Background and aims: Diabetes and impaired fasting glucose, as well as cognitive impairment, are common in the elderly. Although several cross-sectional studies have demonstrated the influence of diabetes on cognitive impairment, only a few longitudinal studies have assessed the relationship between diabetes, impaired fasting glucose and cognitive decline in non-demented elderly community dwellers, by means of extensive neuropsychological batteries. The present study assesses the relationship between baseline diabetes, impaired fasting glucose (IFG) and 2- year evolution of memory, attention and executive performance in a sample of non-demented elderly subjects.
Design: Population-based cohort study [(PROgnostic indicator OF cardiovascular and cerebrovascular events (PROOF)].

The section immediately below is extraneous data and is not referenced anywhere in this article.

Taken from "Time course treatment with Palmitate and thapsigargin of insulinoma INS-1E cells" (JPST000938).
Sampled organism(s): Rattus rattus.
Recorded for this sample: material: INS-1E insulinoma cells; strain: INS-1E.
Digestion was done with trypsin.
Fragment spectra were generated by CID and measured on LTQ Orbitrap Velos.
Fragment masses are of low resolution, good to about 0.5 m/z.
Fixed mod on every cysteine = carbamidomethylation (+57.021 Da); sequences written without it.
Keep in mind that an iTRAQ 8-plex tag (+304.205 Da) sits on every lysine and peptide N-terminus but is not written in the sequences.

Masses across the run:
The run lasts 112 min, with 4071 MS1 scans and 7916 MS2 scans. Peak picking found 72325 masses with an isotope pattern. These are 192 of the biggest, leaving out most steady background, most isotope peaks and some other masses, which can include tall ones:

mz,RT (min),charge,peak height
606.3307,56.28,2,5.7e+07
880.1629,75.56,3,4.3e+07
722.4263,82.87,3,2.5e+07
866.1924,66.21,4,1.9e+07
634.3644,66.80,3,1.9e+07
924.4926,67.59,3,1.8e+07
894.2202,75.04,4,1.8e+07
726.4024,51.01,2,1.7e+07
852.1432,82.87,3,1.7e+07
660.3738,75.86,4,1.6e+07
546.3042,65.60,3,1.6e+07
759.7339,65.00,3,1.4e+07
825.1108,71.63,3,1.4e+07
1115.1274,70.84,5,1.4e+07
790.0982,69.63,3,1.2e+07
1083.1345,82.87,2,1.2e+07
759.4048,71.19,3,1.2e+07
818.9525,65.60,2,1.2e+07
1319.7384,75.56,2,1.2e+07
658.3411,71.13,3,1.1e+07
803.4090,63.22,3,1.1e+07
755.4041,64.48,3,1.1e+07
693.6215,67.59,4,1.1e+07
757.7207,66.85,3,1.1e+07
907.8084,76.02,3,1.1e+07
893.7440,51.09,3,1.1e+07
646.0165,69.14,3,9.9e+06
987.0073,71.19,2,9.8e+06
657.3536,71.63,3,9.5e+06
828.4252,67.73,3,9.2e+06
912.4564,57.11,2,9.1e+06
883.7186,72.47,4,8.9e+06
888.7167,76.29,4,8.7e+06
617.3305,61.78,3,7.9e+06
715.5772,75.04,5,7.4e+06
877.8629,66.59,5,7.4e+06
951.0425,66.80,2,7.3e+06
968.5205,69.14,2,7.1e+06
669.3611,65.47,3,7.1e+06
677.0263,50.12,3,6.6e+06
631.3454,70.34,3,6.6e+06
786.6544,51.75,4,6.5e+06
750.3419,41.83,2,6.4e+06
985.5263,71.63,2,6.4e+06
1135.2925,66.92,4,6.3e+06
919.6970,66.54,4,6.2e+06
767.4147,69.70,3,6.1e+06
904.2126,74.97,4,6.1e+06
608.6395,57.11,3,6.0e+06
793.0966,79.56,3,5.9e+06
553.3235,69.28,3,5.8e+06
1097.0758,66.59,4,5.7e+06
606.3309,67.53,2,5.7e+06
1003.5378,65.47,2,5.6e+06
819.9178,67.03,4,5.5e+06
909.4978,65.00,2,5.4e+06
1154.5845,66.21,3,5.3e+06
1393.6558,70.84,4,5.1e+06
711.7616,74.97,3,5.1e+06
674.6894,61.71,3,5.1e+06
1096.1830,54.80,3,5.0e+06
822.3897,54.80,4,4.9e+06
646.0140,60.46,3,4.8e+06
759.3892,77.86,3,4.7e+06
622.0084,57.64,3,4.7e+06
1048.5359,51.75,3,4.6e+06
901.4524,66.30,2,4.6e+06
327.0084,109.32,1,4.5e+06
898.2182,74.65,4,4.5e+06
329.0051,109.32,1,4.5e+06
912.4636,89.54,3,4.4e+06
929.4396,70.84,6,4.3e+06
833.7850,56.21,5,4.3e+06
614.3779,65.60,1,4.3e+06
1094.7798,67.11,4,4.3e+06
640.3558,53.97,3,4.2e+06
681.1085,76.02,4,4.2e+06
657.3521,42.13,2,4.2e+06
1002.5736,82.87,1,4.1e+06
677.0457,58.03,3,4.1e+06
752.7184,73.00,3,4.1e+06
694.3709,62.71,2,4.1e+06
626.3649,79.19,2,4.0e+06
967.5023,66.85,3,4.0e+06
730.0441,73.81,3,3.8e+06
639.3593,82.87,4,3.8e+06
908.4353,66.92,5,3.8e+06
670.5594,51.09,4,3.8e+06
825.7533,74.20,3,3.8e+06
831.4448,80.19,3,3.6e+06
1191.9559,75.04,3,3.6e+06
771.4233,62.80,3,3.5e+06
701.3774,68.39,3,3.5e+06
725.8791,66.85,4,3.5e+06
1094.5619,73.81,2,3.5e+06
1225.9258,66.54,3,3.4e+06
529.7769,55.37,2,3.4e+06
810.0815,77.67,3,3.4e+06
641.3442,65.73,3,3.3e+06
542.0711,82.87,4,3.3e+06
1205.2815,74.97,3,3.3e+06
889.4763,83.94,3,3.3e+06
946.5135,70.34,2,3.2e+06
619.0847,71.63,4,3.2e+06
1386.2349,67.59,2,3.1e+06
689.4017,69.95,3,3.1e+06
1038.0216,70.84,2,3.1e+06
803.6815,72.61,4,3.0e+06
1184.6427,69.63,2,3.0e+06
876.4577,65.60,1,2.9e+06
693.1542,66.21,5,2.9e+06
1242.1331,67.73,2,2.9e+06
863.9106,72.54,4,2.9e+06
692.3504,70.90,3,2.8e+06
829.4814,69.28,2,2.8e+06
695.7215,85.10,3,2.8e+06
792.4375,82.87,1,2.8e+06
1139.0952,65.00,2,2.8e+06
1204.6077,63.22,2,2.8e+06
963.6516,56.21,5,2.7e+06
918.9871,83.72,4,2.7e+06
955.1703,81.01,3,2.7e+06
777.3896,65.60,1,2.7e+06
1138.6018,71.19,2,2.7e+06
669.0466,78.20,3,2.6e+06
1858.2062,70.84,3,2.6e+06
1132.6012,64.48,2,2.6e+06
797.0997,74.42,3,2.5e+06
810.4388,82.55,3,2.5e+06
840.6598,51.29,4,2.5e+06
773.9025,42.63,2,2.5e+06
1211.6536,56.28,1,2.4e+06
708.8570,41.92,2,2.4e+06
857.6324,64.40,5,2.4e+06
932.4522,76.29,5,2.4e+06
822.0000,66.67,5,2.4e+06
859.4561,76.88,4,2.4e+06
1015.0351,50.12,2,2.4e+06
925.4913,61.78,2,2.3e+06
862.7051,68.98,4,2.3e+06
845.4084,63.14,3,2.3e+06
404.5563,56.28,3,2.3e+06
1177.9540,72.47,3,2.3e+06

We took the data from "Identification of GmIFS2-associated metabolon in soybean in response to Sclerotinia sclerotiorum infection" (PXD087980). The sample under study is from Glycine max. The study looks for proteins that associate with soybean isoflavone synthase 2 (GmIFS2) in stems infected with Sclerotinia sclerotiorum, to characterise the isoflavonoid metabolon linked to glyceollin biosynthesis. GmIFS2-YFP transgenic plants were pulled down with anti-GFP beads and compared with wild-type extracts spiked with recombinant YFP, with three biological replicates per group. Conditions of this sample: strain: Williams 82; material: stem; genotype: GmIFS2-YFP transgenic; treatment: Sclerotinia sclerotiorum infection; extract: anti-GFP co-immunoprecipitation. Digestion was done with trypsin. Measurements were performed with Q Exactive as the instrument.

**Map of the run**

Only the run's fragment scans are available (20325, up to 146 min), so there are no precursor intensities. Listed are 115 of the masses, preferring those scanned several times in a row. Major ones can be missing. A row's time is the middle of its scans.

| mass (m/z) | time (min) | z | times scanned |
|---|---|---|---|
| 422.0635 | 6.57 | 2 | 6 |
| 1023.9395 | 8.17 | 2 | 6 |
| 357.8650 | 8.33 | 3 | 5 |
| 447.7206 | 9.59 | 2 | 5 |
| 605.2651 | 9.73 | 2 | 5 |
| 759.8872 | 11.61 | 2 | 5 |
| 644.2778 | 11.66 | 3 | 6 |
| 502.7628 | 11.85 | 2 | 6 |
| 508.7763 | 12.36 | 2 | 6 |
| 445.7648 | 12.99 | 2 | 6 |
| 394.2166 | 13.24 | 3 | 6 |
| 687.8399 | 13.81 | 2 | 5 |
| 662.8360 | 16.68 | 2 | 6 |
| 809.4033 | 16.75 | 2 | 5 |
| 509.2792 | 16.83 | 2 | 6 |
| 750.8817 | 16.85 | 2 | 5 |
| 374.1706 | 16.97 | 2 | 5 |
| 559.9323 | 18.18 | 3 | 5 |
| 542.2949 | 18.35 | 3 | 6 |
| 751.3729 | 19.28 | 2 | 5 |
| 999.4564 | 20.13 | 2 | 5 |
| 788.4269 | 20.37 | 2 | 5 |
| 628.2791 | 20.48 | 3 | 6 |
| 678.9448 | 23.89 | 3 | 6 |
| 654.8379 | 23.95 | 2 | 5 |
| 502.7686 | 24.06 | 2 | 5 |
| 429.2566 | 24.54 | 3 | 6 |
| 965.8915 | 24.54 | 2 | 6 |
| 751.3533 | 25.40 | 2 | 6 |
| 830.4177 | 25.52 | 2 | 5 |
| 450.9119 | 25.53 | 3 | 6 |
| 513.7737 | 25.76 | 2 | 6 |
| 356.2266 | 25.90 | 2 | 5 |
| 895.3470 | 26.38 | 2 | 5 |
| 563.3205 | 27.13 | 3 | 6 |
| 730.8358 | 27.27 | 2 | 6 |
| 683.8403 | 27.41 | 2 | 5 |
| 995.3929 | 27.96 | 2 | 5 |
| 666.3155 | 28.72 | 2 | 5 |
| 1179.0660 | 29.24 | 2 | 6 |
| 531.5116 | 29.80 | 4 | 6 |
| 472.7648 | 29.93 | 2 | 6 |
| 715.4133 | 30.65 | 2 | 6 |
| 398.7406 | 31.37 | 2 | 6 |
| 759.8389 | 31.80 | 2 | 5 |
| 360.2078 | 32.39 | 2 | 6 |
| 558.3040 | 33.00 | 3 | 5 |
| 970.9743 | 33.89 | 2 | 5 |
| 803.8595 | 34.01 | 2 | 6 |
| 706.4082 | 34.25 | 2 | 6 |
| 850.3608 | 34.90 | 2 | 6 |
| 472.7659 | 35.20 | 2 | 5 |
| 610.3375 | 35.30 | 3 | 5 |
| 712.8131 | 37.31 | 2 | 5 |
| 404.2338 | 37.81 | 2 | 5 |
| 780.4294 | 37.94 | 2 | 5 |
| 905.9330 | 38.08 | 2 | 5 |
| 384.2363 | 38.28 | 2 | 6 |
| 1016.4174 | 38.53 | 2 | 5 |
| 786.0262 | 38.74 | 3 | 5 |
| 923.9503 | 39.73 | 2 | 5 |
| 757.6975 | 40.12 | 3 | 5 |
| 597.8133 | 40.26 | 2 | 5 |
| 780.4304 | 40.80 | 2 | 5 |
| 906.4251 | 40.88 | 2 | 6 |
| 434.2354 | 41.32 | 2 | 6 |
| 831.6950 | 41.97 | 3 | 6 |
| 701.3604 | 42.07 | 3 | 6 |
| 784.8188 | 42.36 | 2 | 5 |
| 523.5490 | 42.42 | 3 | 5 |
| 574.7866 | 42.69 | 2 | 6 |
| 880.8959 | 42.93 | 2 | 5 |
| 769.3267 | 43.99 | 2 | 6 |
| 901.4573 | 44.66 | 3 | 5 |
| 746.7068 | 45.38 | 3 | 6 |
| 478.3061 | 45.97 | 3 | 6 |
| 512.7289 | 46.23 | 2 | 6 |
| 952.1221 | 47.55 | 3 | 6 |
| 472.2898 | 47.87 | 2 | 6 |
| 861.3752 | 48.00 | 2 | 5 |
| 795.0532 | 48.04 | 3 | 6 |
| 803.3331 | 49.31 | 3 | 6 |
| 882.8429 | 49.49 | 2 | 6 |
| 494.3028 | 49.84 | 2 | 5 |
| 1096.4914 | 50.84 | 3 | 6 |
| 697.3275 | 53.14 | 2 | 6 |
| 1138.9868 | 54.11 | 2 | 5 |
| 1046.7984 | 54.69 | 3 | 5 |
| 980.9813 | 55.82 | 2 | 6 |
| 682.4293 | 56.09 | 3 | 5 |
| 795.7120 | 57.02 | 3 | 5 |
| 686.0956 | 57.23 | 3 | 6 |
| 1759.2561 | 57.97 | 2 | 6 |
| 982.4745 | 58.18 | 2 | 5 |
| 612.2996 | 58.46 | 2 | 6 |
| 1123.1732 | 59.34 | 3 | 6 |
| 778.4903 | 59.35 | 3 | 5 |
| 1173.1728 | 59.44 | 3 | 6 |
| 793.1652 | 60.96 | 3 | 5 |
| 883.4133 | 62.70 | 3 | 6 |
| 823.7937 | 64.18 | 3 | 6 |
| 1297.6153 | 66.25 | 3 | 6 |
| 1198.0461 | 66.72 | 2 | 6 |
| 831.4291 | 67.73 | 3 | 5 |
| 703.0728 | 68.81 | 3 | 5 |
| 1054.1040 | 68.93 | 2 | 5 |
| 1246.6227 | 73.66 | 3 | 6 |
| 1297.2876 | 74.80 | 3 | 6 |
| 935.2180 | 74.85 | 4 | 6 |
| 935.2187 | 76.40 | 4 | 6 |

Participants: One hundred and sixty-three community dwellers aged 65 years without dementia at recruitment.
Main outcome measures: Memory, attention and executive performance.
Results: A significant association was observed between baseline diabetes mellitus and a higher 2-year decline in the Trial Making Test B and Stroop test exploring attention and executive function. This effect remained significant after adjusting for age, gender, education, anxiety and depressive symptoms, as well as other cardiovascular risk factors (F=2.41; p=0.007). Instead, no relationship was observed between IFG and cognitive decline.
Conclusions: Our study showed that, in a sample of elderly non-demented community dwellers, diabetes mellitus (but not IFG) is associated with a higher decline in selective attention and executive functioning. These results emphasize the importance of detecting and man- aging diabetes and impaired fasting glucose, in order to prevent cognitive impairment and dementia.